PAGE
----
Six chicks talking ’bout dicks

American Enterprise Online offers us six women discussing the state on manliness featuring Mona Charen, Jessica Gavora (married to Jonah Goldberg so you can imagine what a catch she is…growr!!!), Charlotte Hays (please notice the mention that she lives with her cat…’nuff said), Kate O’Beirne, Naomi Schaefer (date rape apologist), and Erica Walter (don’t know who the hell she is). It’s a lot like Sex in the City except none of the women are attractive, witty, have any fashion sense, and you probably wouldn’t want to sleep with any of them. But other than that, it’s just like Sex in the City. Let’s listen in while they knock back a few Zimas and talk about what moistens their thongs:

ERICA WALTER: Manliness has experienced a renaissance for two reasons: The Bush/Cheney administration has set the tone for the political culture. And 9/11, of course. Why did America fall in love with soldiers and firemen and traditional male occupations? Because we realized we’re at risk. The comeback of manliness is here to stay as long as national security is an issue.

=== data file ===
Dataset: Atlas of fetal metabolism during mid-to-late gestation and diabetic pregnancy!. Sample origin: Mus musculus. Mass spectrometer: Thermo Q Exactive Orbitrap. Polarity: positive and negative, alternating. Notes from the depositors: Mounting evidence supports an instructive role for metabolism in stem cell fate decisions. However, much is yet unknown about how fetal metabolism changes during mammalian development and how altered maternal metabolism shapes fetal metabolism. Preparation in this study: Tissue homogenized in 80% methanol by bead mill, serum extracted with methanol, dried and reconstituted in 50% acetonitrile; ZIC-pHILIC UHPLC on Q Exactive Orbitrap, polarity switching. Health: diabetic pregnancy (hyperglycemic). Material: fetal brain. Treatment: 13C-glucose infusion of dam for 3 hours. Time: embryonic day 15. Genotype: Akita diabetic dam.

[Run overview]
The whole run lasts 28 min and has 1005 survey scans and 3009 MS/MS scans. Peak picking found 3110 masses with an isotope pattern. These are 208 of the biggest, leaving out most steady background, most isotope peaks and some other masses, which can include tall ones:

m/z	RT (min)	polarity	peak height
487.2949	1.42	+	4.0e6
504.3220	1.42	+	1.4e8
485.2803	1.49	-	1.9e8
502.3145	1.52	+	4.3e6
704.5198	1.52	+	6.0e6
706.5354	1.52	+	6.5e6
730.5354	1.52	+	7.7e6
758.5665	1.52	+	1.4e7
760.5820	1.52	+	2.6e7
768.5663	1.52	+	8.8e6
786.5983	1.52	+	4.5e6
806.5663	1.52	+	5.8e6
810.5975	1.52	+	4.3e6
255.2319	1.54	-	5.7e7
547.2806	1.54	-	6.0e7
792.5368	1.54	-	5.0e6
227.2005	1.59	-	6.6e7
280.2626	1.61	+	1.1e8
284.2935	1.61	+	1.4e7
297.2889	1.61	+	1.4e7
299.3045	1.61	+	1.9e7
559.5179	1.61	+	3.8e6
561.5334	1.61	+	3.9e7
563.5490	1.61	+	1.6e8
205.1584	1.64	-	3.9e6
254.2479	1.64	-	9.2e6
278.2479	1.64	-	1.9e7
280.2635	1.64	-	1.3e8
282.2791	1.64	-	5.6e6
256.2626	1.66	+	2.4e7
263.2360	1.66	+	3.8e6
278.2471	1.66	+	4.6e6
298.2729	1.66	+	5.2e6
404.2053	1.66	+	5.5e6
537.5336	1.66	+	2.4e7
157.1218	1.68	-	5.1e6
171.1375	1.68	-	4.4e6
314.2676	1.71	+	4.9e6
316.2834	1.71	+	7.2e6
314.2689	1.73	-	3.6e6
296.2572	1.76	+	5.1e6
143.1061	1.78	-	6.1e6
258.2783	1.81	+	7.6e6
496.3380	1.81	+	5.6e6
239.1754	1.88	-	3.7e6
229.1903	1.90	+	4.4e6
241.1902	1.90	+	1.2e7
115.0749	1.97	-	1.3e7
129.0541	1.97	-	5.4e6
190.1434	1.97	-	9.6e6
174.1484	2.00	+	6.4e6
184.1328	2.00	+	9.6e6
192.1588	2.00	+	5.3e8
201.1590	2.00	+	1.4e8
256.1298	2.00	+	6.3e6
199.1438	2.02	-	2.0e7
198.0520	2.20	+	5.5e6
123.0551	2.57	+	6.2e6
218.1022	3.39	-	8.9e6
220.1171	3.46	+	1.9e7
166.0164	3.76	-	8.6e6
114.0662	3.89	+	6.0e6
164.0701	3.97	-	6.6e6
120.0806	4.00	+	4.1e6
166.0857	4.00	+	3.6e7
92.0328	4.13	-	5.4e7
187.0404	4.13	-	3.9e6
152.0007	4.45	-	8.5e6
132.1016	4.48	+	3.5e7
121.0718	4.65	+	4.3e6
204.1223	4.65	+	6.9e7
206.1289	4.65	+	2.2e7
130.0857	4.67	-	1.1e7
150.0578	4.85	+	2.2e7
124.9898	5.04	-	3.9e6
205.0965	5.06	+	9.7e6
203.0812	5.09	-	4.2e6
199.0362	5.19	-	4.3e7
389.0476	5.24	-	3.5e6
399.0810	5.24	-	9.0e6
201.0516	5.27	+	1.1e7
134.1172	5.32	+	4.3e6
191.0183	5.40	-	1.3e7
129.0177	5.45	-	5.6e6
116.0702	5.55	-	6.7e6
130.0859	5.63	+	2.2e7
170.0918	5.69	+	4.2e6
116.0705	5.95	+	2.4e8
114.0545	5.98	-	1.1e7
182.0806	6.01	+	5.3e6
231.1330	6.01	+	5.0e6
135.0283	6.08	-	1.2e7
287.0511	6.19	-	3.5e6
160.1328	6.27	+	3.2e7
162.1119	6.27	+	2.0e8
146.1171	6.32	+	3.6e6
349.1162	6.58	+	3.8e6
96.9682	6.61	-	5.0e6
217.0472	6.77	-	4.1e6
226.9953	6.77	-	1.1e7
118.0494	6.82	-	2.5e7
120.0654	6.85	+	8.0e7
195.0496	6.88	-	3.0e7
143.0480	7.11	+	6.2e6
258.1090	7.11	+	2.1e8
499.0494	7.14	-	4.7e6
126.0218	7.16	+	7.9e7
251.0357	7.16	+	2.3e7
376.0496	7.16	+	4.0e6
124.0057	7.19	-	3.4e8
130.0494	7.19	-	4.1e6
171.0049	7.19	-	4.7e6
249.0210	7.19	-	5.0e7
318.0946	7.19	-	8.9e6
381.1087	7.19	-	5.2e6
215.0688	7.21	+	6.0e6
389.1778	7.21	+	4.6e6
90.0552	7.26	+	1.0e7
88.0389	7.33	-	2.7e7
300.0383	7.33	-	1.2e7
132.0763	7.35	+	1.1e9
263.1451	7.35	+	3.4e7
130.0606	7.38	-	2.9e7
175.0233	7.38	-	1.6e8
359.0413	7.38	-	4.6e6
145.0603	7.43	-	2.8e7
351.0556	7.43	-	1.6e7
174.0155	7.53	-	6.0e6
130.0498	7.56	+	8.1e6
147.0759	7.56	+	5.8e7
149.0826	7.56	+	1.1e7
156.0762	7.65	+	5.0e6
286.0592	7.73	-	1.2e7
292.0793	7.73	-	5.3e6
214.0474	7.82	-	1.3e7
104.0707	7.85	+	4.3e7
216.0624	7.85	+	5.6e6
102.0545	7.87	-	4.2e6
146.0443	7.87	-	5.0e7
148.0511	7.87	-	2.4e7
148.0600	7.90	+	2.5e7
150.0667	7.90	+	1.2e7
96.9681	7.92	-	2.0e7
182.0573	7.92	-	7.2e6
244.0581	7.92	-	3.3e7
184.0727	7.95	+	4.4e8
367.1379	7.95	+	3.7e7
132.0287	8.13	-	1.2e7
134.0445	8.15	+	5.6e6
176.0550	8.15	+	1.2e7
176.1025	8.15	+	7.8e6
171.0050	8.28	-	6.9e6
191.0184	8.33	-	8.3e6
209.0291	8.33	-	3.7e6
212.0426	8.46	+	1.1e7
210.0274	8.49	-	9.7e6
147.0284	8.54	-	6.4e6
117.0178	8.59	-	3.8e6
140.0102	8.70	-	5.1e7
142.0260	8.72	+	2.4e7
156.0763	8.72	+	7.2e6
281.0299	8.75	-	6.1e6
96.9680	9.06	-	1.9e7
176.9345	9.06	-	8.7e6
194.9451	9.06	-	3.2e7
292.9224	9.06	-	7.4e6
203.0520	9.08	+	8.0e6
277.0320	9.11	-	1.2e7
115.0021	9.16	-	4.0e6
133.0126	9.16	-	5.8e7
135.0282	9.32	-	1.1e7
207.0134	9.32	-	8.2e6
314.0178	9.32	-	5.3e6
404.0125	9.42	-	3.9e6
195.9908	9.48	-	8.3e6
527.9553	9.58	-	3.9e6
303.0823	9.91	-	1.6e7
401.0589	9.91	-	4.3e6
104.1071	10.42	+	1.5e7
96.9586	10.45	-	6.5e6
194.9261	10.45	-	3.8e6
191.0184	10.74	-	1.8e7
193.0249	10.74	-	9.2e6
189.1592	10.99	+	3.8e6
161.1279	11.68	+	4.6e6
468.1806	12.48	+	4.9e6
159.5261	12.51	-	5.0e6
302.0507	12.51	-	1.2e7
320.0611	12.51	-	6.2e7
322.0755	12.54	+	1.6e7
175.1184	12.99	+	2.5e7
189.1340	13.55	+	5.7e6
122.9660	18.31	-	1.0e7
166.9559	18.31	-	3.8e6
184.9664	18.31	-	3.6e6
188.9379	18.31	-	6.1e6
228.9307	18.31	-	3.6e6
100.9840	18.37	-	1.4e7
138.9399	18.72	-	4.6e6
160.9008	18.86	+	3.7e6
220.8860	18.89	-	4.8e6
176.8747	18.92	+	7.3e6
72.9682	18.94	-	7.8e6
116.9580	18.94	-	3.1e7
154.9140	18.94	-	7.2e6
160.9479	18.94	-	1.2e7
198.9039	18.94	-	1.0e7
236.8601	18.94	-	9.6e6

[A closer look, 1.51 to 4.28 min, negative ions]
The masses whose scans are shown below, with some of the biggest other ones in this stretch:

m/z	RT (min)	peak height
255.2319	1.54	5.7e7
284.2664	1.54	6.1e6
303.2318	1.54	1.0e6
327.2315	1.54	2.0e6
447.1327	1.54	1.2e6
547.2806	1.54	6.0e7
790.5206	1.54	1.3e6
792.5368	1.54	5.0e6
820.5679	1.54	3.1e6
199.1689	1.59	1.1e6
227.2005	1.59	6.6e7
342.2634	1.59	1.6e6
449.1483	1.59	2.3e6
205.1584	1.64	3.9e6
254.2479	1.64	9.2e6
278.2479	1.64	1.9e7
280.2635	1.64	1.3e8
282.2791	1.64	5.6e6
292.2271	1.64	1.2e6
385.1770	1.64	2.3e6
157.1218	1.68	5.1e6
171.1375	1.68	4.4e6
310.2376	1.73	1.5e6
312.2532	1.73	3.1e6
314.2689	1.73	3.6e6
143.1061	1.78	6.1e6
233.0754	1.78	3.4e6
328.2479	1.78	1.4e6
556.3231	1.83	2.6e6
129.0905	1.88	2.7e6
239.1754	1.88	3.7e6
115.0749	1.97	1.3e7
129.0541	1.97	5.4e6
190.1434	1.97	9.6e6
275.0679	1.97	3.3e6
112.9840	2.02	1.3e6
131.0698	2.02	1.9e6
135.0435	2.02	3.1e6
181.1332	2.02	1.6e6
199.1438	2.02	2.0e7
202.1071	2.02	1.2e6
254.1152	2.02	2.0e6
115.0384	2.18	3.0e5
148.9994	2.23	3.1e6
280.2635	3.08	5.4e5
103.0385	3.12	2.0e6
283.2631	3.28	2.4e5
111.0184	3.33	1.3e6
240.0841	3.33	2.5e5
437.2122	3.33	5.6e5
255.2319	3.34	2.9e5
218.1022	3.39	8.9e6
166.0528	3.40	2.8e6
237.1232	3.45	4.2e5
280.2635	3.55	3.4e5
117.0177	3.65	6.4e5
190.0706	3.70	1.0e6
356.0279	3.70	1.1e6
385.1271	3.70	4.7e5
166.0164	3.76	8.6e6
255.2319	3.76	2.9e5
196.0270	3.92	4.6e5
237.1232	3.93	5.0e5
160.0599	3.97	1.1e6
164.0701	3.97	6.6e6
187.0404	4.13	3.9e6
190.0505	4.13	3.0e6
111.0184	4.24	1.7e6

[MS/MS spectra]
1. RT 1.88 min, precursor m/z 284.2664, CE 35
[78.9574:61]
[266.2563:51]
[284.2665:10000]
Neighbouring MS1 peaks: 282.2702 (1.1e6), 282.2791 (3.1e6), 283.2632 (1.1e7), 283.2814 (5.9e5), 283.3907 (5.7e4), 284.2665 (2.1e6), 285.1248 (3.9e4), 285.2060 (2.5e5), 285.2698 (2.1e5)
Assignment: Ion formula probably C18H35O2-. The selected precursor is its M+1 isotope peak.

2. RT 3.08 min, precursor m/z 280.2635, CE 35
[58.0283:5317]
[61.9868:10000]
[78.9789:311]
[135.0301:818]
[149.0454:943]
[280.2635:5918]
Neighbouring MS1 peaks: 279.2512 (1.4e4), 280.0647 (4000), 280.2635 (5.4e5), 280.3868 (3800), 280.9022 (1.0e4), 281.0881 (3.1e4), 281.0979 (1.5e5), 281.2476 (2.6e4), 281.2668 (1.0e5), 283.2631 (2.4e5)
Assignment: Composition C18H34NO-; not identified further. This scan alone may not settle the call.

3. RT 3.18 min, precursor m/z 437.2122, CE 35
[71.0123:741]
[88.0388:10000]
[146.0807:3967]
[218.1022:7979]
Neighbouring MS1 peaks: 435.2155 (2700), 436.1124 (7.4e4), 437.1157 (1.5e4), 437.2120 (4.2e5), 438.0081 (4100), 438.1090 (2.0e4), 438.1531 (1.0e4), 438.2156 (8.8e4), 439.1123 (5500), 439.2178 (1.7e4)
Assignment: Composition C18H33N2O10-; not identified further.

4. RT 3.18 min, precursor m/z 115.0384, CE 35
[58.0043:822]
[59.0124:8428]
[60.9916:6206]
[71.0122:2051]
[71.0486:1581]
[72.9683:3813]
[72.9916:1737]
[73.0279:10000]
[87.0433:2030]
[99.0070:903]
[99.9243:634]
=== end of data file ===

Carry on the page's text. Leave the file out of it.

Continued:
[snip]

CHARLOTTE HAYS: The modern-day loss of respect for manliness is an aberration. Men and their virtues have always been prized. The great epics aren’t about women and their virtues. The post-9/11 love affair with police, firemen, and soldiers is a return of normal relations between men and women. Most people today never needed to be carried out of a burning building. But once they see 3,000 people that need to be rescued, they know it takes men.

O’BEIRNE: We were reminded on 9/11 and again during the military efforts in Afghanistan and Iraq that we depend on manly characteristics to keep us safe. Every single one of the dead firemen heroes on 9/11 were men. This was one group where liberals didn’t ask why there wasn’t a more pleasing gender balance. Because the Upper West Side is not fireproof. What happens in combat in some distant field is abstract to Upper West Side liberals, but they can understand the need to have strong, brave, reckless men in their fire department.

WALTER: When it comes to role confusion among men themselves, though, I believe the damage of the ’60s and ’70s has persisted.